Scorching heat. Amy takes the last step from the gravel road onto the long, healthy grass, and lifts her feet up, left, then right, and slips off the heel straps of her sandals, and carries the shoes by the straps as she saunters further down the hill. She stops at the edge of the trees’ shade. She raises her shoulders, then rolls them backwards, standing with better posture than before. She stretches her arms out in front, clasps her hands, and pushes the palms of her hands towards the stage below, making a good stretch of it, tilting her head from side to side, as though warming up for a run. Her face is calm.

Two girls skip past, making a beeline for the taco truck, and they do a quick double-take as they glance at Amy. They stop skipping and walk the rest of the way, looking confused and asking each other questions. A larger group comes through under the trees, and they’re well into their morning beers. One guy bumps into Amy as he’s acting out how-drunk-was-Mark-the-night-before! and says sorry, putting his hand out to touch her arm and confirm that she’s okay, then he sees her face and recoils, startled and somewhat fucked up. “What the fuck,” he says to his friends, drunkenly softly or rather, quite loudly. He’s got their attention, and the group looks back, different faces turning to Amy’s at different times, and each one changes from tipsy and happy to confused and freaked out. One by one.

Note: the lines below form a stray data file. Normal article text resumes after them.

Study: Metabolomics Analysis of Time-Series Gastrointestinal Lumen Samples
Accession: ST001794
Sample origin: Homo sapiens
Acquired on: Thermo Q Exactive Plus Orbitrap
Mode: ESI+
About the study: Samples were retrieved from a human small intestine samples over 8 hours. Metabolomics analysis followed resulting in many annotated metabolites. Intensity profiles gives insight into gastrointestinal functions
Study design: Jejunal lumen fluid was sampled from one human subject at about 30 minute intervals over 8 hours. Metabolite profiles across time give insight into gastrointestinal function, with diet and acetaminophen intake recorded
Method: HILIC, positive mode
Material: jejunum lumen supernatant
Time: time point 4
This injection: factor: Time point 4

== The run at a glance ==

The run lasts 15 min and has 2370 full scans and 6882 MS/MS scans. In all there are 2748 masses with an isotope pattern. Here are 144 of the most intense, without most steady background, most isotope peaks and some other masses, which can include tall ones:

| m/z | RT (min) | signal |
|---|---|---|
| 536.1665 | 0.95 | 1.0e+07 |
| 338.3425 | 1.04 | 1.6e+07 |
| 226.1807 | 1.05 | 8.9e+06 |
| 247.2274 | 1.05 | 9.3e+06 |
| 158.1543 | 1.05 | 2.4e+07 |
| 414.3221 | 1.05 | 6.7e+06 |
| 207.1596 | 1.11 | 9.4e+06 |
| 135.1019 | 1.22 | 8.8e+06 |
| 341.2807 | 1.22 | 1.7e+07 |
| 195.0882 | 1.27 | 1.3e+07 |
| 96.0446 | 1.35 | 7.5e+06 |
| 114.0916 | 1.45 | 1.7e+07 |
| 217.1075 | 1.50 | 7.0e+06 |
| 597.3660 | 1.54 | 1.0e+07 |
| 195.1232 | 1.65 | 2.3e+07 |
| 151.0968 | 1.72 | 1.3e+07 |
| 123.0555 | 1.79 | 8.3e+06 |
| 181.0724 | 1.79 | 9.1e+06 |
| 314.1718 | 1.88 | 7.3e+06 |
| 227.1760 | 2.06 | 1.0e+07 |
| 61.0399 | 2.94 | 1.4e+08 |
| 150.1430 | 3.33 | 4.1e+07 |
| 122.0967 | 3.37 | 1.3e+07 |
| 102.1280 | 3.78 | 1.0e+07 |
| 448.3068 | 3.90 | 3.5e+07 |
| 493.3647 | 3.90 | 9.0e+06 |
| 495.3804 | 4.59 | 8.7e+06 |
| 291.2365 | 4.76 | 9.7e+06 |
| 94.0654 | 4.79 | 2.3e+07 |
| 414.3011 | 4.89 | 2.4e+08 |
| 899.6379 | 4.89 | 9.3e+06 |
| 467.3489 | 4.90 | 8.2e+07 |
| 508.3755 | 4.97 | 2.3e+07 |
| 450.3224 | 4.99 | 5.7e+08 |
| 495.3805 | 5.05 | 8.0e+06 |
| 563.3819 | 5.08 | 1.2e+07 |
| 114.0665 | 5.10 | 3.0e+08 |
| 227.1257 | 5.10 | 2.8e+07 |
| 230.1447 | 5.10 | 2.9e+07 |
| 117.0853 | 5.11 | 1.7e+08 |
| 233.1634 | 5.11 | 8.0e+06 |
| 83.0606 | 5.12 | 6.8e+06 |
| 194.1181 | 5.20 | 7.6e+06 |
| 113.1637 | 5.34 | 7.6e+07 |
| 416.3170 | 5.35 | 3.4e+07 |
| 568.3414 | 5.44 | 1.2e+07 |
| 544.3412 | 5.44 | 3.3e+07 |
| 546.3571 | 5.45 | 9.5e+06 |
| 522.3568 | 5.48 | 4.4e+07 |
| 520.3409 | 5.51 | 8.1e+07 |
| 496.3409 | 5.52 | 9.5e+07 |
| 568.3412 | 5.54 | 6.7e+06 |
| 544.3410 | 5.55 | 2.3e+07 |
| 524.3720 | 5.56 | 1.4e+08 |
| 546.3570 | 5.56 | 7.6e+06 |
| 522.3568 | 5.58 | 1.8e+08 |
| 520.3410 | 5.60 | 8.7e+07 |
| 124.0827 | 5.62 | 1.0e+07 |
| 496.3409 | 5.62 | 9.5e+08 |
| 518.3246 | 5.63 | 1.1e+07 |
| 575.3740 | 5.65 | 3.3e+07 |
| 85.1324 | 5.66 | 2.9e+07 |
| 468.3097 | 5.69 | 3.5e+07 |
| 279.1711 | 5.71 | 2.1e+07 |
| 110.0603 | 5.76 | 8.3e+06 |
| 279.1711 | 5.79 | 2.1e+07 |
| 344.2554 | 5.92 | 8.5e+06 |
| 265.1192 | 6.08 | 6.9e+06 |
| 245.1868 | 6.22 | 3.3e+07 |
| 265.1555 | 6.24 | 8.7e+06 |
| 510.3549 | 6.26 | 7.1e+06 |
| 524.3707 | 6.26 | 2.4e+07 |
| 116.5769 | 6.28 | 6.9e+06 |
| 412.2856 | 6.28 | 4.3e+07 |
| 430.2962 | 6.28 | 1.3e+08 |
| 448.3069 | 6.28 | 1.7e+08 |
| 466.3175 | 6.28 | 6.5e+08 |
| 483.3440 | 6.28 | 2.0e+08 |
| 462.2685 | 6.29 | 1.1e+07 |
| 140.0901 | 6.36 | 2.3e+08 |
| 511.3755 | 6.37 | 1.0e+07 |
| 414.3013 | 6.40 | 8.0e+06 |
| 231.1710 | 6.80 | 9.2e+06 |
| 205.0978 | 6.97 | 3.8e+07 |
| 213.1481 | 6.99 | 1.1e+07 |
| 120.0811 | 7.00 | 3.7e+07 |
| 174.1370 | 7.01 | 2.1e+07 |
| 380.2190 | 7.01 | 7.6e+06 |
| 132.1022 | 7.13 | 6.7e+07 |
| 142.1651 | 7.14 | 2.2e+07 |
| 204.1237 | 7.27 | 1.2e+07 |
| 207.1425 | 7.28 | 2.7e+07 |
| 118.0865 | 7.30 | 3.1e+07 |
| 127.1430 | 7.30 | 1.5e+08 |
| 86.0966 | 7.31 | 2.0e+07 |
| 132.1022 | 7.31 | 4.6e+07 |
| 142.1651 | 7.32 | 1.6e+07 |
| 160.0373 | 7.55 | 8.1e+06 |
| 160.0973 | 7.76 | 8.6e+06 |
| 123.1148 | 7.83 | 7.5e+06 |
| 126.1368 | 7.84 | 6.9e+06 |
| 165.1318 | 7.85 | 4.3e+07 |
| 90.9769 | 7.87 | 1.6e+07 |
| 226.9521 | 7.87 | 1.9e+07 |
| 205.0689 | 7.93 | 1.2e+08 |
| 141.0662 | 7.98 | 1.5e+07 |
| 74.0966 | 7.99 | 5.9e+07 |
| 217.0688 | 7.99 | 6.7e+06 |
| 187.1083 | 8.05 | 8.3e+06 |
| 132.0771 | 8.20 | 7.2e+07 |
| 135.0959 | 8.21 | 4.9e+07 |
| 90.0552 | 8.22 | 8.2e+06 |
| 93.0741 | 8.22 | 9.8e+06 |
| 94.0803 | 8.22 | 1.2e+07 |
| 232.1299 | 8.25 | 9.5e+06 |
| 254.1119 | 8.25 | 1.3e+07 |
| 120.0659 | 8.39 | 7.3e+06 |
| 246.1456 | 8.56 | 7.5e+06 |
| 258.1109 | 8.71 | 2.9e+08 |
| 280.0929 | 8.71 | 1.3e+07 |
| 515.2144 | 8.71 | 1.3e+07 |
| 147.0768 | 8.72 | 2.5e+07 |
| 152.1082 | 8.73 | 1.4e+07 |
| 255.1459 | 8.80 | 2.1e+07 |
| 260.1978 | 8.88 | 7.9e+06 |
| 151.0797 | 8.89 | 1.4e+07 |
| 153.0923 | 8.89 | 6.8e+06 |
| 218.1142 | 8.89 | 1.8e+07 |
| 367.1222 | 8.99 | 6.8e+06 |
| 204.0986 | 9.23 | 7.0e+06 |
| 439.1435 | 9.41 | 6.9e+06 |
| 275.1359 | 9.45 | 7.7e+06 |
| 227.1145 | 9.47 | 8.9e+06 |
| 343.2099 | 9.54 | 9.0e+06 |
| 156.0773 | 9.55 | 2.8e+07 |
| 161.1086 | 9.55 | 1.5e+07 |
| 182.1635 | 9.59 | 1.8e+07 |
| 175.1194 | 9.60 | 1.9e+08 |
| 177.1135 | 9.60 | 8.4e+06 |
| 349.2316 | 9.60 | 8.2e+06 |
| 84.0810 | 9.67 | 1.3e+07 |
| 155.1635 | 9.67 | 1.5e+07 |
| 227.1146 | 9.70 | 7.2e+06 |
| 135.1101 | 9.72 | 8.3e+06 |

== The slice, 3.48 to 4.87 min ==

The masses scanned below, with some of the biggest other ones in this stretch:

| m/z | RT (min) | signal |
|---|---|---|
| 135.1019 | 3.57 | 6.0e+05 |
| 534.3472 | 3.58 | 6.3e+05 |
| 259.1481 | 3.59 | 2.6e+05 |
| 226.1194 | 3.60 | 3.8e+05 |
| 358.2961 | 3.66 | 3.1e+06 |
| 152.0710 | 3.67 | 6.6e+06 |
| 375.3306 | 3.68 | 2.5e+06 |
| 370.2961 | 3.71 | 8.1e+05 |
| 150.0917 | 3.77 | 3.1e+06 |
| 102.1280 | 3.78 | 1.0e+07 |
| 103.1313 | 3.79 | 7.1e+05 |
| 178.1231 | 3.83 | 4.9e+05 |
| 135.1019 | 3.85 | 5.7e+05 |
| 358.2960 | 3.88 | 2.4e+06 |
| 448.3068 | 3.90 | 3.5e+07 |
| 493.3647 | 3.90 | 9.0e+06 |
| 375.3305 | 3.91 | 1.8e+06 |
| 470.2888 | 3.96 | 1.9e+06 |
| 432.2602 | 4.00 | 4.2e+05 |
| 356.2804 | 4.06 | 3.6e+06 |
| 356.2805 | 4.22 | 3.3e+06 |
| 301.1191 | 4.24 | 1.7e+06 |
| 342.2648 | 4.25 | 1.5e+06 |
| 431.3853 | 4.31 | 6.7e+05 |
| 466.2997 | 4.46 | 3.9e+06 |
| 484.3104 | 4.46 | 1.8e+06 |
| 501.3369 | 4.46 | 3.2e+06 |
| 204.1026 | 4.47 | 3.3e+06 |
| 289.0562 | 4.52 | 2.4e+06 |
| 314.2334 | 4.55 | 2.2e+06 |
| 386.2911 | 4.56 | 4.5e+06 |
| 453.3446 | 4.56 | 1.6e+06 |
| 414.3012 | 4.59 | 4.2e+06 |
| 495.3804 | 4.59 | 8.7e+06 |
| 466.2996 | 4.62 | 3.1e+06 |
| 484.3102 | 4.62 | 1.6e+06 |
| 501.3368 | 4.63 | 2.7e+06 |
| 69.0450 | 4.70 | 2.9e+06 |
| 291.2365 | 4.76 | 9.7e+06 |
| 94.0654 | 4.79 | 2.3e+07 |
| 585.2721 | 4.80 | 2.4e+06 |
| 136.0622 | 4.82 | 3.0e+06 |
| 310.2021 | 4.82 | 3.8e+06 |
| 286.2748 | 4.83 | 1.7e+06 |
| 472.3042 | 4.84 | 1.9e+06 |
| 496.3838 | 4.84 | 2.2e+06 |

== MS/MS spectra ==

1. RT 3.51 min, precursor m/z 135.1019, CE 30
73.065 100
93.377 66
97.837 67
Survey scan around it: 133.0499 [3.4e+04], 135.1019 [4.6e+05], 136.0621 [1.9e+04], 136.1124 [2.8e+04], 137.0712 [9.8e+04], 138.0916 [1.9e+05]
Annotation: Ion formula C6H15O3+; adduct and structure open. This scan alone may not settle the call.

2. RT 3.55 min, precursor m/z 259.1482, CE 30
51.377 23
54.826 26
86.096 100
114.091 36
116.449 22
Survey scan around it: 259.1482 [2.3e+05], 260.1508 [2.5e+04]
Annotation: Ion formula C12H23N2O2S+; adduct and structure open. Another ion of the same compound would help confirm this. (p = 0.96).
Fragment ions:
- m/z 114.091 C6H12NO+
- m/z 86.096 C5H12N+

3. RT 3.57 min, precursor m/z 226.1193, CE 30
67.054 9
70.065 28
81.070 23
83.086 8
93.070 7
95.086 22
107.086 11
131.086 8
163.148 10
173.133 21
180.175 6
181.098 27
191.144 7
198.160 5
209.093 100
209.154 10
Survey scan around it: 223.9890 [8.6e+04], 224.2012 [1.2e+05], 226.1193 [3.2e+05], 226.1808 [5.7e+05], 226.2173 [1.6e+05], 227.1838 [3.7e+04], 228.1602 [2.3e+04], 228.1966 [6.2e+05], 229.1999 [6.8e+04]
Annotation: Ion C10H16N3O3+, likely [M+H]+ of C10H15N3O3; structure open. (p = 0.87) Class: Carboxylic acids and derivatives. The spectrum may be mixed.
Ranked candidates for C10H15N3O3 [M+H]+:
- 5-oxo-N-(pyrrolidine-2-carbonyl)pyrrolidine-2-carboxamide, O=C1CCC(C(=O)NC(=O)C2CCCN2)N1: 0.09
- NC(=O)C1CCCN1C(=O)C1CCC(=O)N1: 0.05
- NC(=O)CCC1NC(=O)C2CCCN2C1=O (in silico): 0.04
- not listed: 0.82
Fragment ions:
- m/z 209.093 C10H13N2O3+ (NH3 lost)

Her face is less calm. A small snarl on the lips. “What,” she mumbles, to herself. “What’s their problem.”

She starts walking down the hill, the sun striking her face, arms, feet; she closes her eyes for a moment, to savour it. The group of people from a moment ago have stopped by a juice truck, and two of the girls are walking back to her. Amy folds her arms and waits.

“Hey,” says a blonde girl, with red and black feathers in her hair and white lines, dots and swirls on her face.

“Hey,” says Amy, suspiciously.

“Are you Amy?”

“Of course I am,” says Amy.

Both girls are entranced, fascinated, eyes wider than planets. The blonde girl elbows the brunette in her ribs, and loudly whispers, “Ask! Ask!”

The brunette, in a koala onesie, seems nervous.

“It’s okay,” sighs Amy. “It’s the start of the day. You can get my photo. I won’t be saying this later on!”

The girls squeal, and jump to attention, wildly gesturing for one of their other friends to join them. A guy dressed as Bleeker from Juno, with red running shorts, white socks, and a stripy sweatband around his head, jogs up.

“Tim! Take our picture!” says the blonde girl, handing over her iPhone.

Tim does as he’s told, and the girls stand either side of Amy, not quite touching her; obviously in awe. He takes a few photos. Amy makes the peace sign with one hand, and the corners of her mouth almost make a smile, but not quite. Her tummy rumbles.

“Thank you, thank you,” says the blonde, grabbing the phone back from Tim and checking the photos. “Oh, this is amazing. I… Oh.” She stares at Amy again. “Fuck.”

The koala, still standing by Amy, catches her eye, and says, “Bloody great outfit.”

Amy’s lip snarls again. “Whatever.”